Tag Archives: apple

  • Should Mobile Devs Focus Only on iOS?

    Screen Shot 2015-07-13 at 10.55.11 AM

    Financial-news websites are aflutter this week over news that Apple has seized 92 percent of the mobile-device industry’s total operating income; that’s up from 65 percent in 2014. According to financial-services firm Canaccord Genuity, which generated the data, Samsung and Apple pretty much divide the entirety of the mobile world’s profits between them.

    Those estimates are great for Apple, but what does it mean for the mobile developers and app builders out there? First, Apple clearly has quite a bit of momentum behind it; if anyone ever doubted the long-term viability of iOS, numbers like these should settle that issue once and for all.

    Check out the latest iOS-developer jobs.

    Second, the overall picture for third-party operating systems—including Windows Phone and BlackBerry OS—is bleaker than ever; manufacturers won’t build what isn’t profitable, and clearly iOS and Android are the only platforms at the moment capable of generating significant amounts of cash. Any developers who devoted time to building Windows Phone and BlackBerry apps will likely need to think very hard about whether they want to continue iterating on those products.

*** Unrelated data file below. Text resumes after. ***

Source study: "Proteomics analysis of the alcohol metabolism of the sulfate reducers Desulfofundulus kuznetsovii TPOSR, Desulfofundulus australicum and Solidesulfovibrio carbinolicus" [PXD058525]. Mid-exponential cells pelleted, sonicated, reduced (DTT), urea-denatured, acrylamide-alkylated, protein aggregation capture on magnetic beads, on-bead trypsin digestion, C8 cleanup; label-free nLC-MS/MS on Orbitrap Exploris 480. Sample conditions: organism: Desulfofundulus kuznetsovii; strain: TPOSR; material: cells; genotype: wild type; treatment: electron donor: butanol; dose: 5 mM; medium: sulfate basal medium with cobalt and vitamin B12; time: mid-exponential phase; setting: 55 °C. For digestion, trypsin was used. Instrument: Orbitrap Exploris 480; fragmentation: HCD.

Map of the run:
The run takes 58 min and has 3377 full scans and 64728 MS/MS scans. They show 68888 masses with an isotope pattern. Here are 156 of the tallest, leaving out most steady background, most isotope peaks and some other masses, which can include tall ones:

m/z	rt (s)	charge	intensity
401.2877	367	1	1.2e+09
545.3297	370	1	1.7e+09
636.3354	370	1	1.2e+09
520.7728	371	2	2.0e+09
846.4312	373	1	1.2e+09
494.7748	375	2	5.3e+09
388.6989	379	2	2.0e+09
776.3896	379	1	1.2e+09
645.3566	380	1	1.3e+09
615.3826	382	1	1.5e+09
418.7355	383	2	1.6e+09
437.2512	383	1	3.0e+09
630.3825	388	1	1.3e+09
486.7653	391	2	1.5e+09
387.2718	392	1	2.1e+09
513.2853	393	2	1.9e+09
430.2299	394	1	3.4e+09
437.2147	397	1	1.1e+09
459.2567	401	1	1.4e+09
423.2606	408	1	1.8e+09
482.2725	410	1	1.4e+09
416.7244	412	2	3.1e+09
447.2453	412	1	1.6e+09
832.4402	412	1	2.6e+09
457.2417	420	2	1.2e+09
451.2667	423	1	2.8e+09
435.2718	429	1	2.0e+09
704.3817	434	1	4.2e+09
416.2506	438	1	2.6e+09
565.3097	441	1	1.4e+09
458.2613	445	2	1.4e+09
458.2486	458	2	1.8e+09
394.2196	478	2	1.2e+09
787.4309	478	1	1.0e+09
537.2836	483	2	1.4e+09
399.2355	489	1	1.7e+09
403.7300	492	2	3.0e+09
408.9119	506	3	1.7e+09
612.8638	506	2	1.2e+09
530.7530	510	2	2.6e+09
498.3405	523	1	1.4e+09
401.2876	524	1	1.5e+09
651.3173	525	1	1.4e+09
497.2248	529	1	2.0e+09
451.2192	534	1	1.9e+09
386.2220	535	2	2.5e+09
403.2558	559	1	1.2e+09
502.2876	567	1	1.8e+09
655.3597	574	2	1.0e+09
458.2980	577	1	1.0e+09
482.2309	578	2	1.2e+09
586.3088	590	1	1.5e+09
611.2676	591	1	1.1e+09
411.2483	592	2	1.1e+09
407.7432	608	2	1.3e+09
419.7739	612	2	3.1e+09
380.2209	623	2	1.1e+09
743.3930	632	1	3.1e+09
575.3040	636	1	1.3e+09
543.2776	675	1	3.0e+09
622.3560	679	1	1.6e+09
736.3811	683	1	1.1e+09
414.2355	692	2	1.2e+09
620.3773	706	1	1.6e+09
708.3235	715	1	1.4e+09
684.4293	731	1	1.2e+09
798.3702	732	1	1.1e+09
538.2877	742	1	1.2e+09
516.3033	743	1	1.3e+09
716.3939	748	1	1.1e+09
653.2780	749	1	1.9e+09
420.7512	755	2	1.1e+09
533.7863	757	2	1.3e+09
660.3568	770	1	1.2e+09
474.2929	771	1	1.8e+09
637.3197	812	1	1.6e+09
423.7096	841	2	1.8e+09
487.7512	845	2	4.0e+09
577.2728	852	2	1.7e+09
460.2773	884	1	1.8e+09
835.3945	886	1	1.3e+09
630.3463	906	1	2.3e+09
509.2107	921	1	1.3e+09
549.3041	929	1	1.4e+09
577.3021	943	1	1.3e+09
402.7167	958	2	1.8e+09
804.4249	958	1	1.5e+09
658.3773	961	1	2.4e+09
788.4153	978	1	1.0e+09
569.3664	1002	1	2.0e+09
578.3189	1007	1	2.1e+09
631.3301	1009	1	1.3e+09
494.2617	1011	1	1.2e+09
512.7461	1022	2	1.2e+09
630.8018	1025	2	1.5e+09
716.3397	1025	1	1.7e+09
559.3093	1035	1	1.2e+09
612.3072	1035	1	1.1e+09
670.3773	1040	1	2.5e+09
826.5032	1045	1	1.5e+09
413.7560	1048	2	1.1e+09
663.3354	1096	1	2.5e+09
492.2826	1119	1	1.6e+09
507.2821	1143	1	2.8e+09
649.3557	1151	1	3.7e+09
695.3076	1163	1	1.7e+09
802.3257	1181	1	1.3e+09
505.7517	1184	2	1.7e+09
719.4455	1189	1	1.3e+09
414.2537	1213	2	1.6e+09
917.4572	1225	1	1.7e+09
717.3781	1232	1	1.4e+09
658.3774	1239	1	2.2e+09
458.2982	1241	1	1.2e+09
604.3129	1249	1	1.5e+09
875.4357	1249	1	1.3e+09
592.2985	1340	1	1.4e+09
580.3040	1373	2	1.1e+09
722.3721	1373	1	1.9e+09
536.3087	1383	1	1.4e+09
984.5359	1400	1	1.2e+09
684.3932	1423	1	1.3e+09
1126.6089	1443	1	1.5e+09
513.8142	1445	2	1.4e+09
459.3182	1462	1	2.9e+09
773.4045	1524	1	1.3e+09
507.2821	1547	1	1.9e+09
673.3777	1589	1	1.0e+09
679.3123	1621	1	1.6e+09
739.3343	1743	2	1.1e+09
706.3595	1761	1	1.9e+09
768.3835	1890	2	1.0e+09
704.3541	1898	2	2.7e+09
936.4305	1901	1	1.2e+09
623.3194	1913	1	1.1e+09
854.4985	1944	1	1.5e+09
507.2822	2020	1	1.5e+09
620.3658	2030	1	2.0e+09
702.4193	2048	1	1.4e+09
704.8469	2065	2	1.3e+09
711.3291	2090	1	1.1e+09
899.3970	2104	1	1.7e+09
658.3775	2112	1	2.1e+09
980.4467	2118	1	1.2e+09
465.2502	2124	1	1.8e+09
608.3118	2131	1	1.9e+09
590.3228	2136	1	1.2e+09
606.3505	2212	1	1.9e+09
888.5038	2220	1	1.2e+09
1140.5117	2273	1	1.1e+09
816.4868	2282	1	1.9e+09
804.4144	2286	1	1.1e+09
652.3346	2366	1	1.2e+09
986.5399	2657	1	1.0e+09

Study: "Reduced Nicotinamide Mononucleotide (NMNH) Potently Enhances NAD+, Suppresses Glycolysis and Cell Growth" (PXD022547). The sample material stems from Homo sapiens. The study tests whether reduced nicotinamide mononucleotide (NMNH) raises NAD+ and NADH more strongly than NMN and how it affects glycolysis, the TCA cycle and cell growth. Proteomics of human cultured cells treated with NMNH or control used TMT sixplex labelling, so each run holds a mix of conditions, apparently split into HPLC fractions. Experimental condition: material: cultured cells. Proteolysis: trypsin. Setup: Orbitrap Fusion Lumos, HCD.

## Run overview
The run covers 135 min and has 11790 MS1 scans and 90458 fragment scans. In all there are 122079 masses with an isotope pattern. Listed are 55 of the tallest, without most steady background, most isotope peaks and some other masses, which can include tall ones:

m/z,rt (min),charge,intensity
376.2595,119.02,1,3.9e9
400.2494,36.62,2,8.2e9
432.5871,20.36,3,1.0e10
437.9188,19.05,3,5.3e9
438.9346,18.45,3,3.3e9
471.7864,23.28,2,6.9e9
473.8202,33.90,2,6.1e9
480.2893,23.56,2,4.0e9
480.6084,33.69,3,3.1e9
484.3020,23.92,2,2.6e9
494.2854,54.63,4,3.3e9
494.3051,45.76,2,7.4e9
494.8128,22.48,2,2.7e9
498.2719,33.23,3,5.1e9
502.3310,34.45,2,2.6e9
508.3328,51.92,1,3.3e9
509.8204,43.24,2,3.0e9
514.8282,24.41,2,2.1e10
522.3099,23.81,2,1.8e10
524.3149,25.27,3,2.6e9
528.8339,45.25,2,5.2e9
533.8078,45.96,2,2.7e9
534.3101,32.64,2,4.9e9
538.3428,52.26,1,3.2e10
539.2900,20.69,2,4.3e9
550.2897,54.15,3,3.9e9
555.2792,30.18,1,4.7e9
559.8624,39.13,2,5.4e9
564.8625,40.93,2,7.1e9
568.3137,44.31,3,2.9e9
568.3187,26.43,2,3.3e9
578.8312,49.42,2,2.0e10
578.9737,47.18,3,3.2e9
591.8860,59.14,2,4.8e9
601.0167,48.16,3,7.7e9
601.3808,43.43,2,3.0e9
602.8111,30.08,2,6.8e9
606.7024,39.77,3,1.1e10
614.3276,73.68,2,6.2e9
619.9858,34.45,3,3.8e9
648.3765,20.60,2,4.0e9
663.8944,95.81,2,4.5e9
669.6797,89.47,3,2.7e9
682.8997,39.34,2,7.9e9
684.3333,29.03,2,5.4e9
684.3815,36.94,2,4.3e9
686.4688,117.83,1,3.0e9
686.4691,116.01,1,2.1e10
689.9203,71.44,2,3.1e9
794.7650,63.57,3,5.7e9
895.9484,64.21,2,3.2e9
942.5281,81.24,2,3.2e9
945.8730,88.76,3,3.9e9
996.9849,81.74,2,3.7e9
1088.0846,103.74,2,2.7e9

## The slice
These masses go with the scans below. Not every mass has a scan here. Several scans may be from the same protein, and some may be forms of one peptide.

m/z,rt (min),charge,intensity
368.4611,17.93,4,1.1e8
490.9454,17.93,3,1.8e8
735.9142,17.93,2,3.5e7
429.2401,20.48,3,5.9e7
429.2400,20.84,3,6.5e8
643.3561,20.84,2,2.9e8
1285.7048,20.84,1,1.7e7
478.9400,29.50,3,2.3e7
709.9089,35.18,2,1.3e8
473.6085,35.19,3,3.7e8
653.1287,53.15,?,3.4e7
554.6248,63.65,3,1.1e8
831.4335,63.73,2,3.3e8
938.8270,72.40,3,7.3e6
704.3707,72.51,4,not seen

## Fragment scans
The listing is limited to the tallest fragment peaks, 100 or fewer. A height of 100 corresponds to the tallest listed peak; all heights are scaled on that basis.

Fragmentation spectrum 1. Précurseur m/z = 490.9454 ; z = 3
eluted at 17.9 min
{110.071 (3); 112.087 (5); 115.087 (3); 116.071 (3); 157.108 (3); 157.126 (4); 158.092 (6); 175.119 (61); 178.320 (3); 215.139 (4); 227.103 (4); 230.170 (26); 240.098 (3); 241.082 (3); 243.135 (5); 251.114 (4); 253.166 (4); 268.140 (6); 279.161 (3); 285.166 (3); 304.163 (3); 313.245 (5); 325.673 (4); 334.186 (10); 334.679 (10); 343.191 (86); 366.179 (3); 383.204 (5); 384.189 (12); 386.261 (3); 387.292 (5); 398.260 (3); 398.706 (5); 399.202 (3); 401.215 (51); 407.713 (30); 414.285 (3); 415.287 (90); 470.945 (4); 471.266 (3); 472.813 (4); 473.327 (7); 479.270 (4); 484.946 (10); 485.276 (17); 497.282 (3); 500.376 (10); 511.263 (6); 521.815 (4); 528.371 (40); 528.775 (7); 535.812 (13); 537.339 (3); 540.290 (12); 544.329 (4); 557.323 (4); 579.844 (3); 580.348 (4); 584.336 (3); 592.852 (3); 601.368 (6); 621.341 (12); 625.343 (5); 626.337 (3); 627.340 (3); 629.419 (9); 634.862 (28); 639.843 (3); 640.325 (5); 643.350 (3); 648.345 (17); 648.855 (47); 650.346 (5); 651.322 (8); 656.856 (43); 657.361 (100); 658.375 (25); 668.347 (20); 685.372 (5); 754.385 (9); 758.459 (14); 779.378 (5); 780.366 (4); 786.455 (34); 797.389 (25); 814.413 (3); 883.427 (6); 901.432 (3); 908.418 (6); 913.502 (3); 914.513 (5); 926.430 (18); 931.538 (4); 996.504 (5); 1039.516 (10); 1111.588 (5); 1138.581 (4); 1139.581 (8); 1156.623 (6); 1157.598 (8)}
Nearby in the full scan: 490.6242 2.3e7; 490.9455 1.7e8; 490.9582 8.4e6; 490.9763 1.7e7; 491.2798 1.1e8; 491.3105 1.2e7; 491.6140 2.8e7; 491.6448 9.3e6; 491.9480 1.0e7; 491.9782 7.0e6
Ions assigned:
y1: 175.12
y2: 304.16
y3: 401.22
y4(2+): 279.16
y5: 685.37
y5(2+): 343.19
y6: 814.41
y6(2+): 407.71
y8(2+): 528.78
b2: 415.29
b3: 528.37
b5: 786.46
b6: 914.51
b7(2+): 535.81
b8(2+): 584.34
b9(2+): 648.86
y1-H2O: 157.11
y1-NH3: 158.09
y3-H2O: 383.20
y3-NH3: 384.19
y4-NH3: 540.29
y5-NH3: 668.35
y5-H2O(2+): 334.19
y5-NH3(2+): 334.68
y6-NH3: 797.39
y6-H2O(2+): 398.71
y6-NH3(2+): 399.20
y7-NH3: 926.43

But third, Apple and iOS haven’t outright won the mobile-device wars. Although it swept up the vast majority of the profits, Apple sold less than 20 percent of the actual smartphones on the market. Even if most manufacturers aren’t making very much money off Android, there are millions of people using the OS, which means a massive market for app-builders. The idea of building apps for both iOS and Android remains a powerful one for many developers.

    The post Should Mobile Devs Focus Only on iOS? appeared first on Dice Insights.

  • JavaScript Tops Popular Languages, As Swift Rises

    RedMonk

    Developers assume that Swift, Apple’s newish programming language for iOS and Mac OS X apps, will become extremely popular over the next few years. According to new data from RedMonk, a tech-industry analyst firm, Swift could reach that apex of popularity sooner rather than later.

    While the usual stalwarts—including JavaScript, Java, PHP, Python, C#, C++, and Ruby—top RedMonk’s list of the most-used languages, Swift has, well, swiftly ascended 46 spots in the six months since the firm’s last update, from 68th to 22nd.

    Check out the latest developer jobs.